As the fighting rages, Tompkin’s and O’Sullivan’s men are trapped between the two flanks of Talbot’s posse, and most are killed. Curly escapes, and runs east behind the long house then up the stream bank. Realizing that he has lost, Tompkin emerges suddenly from behind a rock, saying he will give Sheriff Talbot just enough time to know who is going to kill him. But before he can fire, Johnny Redfeather suddenly appears from nowhere and slits Tompkin’s throat, thus rescuing the Sheriff for the second time in the novel.
      Doc Johnson, Maggie, and Maria Santa Anna arrive in his buggy to tend the wounded. From the long house Chief Running Bear emerges holding his dead son in his arms. Howling in rage, he walks to the middle of the stone circle, kneels, lays down his bleeding son, and says in English, “White man kill son. Cheyenne die now.” Redfeather and Doc Johnson try in vain to console Running Bear, while the women begin trying to help whomever they can among the bloody battlefield and in the remaining teepees. The soldiers try to suppress the fire as best they can with water from the stream. Sheriff Talbot, realizing he has not seen Staggart, rides off looking for him.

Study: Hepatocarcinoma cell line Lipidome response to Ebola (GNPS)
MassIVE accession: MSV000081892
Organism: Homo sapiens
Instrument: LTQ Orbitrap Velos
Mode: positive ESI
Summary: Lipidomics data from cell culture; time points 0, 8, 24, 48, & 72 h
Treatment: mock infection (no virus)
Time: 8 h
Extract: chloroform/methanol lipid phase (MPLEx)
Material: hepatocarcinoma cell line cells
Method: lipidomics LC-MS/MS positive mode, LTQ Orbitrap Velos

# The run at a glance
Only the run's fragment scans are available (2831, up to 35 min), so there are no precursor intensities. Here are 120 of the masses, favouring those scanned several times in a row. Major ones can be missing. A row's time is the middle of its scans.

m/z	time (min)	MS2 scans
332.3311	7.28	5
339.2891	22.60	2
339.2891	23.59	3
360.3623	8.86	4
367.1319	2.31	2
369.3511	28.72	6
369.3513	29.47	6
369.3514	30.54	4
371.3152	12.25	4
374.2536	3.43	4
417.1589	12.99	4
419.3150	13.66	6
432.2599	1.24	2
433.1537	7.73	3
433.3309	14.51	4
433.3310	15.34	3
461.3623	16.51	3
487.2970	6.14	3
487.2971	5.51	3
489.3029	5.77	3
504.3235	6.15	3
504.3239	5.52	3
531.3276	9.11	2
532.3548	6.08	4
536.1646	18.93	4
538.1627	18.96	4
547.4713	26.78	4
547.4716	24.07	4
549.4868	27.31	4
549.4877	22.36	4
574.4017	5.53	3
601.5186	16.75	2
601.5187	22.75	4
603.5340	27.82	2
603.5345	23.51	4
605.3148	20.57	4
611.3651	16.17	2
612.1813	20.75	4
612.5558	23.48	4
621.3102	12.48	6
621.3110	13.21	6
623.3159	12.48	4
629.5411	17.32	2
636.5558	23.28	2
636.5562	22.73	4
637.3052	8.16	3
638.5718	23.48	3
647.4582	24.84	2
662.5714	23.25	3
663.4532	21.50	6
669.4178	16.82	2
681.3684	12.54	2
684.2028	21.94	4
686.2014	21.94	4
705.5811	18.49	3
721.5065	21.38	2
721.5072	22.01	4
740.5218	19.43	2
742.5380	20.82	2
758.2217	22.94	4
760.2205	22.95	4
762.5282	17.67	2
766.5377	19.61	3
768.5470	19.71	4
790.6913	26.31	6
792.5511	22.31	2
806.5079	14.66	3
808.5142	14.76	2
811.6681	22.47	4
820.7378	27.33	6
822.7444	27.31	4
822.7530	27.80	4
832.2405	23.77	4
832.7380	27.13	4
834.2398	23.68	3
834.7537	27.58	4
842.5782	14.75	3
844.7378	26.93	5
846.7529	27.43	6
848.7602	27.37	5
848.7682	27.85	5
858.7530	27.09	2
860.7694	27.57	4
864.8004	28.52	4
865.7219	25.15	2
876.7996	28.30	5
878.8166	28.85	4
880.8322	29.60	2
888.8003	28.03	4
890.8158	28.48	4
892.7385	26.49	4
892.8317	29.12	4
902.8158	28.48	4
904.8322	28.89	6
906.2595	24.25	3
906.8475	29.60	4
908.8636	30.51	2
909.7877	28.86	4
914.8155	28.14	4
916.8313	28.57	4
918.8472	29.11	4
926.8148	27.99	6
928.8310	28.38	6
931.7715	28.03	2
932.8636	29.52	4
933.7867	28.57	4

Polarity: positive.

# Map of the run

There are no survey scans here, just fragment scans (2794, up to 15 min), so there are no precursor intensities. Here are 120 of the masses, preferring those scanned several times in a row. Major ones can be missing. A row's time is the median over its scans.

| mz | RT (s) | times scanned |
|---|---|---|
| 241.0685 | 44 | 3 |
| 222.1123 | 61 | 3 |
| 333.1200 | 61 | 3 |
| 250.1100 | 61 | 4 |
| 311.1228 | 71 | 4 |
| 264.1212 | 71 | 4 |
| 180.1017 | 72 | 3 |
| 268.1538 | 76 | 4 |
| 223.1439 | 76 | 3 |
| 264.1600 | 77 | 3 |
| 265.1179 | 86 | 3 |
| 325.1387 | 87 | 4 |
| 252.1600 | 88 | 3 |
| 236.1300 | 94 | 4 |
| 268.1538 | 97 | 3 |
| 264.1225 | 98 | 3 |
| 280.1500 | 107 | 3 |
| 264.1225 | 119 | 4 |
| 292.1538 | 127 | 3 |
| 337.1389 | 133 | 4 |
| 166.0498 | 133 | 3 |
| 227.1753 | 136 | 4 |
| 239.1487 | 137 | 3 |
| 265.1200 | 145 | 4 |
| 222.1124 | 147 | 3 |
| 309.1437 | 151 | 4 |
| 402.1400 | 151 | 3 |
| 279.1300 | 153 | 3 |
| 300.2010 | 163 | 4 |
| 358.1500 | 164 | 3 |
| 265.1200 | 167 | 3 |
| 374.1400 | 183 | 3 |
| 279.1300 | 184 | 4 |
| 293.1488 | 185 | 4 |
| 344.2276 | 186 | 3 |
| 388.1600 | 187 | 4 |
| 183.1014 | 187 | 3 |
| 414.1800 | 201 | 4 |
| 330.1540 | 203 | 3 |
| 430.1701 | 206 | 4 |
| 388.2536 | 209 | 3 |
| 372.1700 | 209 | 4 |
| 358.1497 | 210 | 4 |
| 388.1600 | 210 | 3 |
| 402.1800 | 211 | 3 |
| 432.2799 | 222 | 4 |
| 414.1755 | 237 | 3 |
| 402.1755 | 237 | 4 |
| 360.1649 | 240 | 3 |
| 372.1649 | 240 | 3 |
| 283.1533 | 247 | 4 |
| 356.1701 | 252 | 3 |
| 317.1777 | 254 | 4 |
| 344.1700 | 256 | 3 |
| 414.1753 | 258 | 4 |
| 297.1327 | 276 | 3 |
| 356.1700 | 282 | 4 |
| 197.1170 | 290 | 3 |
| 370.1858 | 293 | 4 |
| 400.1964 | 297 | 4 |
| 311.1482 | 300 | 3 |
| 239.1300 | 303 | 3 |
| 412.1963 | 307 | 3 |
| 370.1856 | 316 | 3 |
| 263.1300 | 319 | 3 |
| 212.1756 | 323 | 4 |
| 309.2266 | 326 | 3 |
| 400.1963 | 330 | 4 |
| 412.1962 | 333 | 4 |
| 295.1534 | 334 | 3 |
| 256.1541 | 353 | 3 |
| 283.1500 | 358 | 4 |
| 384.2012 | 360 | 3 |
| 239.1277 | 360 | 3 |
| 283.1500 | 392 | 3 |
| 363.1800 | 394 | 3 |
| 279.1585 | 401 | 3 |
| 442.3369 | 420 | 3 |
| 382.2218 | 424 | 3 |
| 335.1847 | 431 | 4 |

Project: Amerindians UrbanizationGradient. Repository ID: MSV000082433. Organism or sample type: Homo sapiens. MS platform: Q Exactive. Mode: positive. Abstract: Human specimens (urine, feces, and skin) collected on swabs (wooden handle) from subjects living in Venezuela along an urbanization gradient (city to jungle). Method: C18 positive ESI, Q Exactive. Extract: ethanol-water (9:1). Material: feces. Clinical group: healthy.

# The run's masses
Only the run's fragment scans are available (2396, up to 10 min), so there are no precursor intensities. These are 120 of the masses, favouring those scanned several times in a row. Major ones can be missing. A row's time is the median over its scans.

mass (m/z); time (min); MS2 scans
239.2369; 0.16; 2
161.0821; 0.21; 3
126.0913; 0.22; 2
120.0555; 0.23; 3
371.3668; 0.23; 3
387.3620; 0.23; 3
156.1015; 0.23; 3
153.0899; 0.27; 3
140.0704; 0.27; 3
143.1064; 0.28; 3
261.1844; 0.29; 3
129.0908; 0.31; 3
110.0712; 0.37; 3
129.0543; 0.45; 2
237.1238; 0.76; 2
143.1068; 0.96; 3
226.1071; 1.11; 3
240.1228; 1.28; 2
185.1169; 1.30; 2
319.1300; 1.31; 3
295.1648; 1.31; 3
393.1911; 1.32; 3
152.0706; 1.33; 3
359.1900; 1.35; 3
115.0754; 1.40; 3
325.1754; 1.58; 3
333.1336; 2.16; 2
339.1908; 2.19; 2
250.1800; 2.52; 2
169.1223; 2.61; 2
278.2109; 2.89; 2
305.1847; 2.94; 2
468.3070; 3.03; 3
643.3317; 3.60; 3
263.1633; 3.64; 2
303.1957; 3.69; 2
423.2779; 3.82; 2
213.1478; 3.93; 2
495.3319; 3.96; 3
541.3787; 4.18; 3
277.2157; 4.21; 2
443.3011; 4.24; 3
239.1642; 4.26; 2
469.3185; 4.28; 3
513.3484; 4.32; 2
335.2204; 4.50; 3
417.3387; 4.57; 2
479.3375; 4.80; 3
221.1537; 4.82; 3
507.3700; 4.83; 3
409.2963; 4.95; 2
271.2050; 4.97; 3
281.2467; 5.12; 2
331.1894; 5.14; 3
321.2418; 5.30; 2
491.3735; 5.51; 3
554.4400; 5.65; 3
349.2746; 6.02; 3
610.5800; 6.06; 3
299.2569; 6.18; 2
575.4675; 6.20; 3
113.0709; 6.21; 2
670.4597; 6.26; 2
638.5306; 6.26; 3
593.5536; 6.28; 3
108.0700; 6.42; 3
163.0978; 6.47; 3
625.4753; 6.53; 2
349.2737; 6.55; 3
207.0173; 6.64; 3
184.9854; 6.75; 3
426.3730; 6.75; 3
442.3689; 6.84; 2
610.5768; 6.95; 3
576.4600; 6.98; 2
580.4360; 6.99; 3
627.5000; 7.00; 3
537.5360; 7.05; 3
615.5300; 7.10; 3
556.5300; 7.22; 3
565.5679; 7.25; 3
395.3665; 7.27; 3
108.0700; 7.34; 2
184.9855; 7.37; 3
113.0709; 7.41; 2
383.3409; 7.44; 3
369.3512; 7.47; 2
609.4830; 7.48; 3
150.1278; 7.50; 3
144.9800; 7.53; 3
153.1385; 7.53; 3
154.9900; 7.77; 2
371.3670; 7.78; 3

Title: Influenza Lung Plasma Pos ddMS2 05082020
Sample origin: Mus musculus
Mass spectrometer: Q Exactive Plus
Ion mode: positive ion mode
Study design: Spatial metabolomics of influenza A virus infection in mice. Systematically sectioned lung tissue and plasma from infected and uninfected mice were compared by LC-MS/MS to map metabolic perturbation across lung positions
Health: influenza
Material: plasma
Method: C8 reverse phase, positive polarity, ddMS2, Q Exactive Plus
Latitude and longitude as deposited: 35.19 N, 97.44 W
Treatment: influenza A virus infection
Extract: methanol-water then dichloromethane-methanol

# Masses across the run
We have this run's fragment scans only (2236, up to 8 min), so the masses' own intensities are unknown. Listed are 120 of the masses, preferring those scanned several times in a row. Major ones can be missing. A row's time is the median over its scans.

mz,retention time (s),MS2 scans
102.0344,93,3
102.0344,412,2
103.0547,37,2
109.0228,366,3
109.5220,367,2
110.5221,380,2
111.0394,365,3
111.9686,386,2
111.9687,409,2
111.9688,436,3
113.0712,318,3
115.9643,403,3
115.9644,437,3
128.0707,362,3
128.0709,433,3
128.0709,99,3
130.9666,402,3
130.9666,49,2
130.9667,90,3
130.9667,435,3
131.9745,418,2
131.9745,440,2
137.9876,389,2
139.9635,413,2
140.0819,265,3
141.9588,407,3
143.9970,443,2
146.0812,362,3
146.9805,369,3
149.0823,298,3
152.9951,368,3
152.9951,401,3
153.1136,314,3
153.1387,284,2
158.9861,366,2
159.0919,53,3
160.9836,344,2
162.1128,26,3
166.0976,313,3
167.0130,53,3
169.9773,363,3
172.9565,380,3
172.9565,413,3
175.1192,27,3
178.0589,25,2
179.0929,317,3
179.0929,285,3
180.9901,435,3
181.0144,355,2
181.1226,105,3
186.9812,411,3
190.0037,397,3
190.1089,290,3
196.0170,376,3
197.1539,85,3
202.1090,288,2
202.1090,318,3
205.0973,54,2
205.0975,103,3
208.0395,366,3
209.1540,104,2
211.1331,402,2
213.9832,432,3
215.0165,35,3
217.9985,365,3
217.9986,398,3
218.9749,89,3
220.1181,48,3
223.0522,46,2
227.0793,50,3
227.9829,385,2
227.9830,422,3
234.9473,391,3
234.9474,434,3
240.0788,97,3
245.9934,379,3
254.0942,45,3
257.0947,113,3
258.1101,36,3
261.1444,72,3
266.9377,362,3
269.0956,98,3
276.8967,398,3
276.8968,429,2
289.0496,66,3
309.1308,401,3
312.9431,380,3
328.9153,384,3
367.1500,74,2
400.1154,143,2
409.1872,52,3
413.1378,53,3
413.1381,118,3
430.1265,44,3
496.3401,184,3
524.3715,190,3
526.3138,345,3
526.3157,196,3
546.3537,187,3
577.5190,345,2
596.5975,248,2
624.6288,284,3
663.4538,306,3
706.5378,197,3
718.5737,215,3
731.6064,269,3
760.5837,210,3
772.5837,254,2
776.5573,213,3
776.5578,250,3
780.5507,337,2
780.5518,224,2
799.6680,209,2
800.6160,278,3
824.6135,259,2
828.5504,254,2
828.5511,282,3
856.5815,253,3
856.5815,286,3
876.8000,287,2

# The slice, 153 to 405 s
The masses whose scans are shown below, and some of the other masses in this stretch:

ACT V
      Jeremiah stops his horse carrying the Indian woman and her son a mile up stream from the battle. They dismount, and Jeremiah leads them to the stream. Cupping water in his hands, he pours it over the heads of the bewildered and terrified Indians to baptize, and he believes, save them. Just then, Curly comes out from behind a tree. The terrorized Indians dash behind Staggart, who tells Curly that he and his family are heading east “back to our place in Tennessee,” and pleads with Curly to leave them alone. Curly curses Staggart as a traitor, says he is “plum loco,” and then kills him. Before he can kill the Indian woman and her son, Sheriff Talbot rides around a bend in the river and from his horse kills Curly with a single rifle shot. Seconds later Talbot ascertains that Staggart is dead, then urges the woman and child to wash the dust and Staggart’s blood from their clothes while he turns his back. They wash, then get on his horse as Talbot begins riding back to the battlefield with Staggart’s body draped over the back of the horse.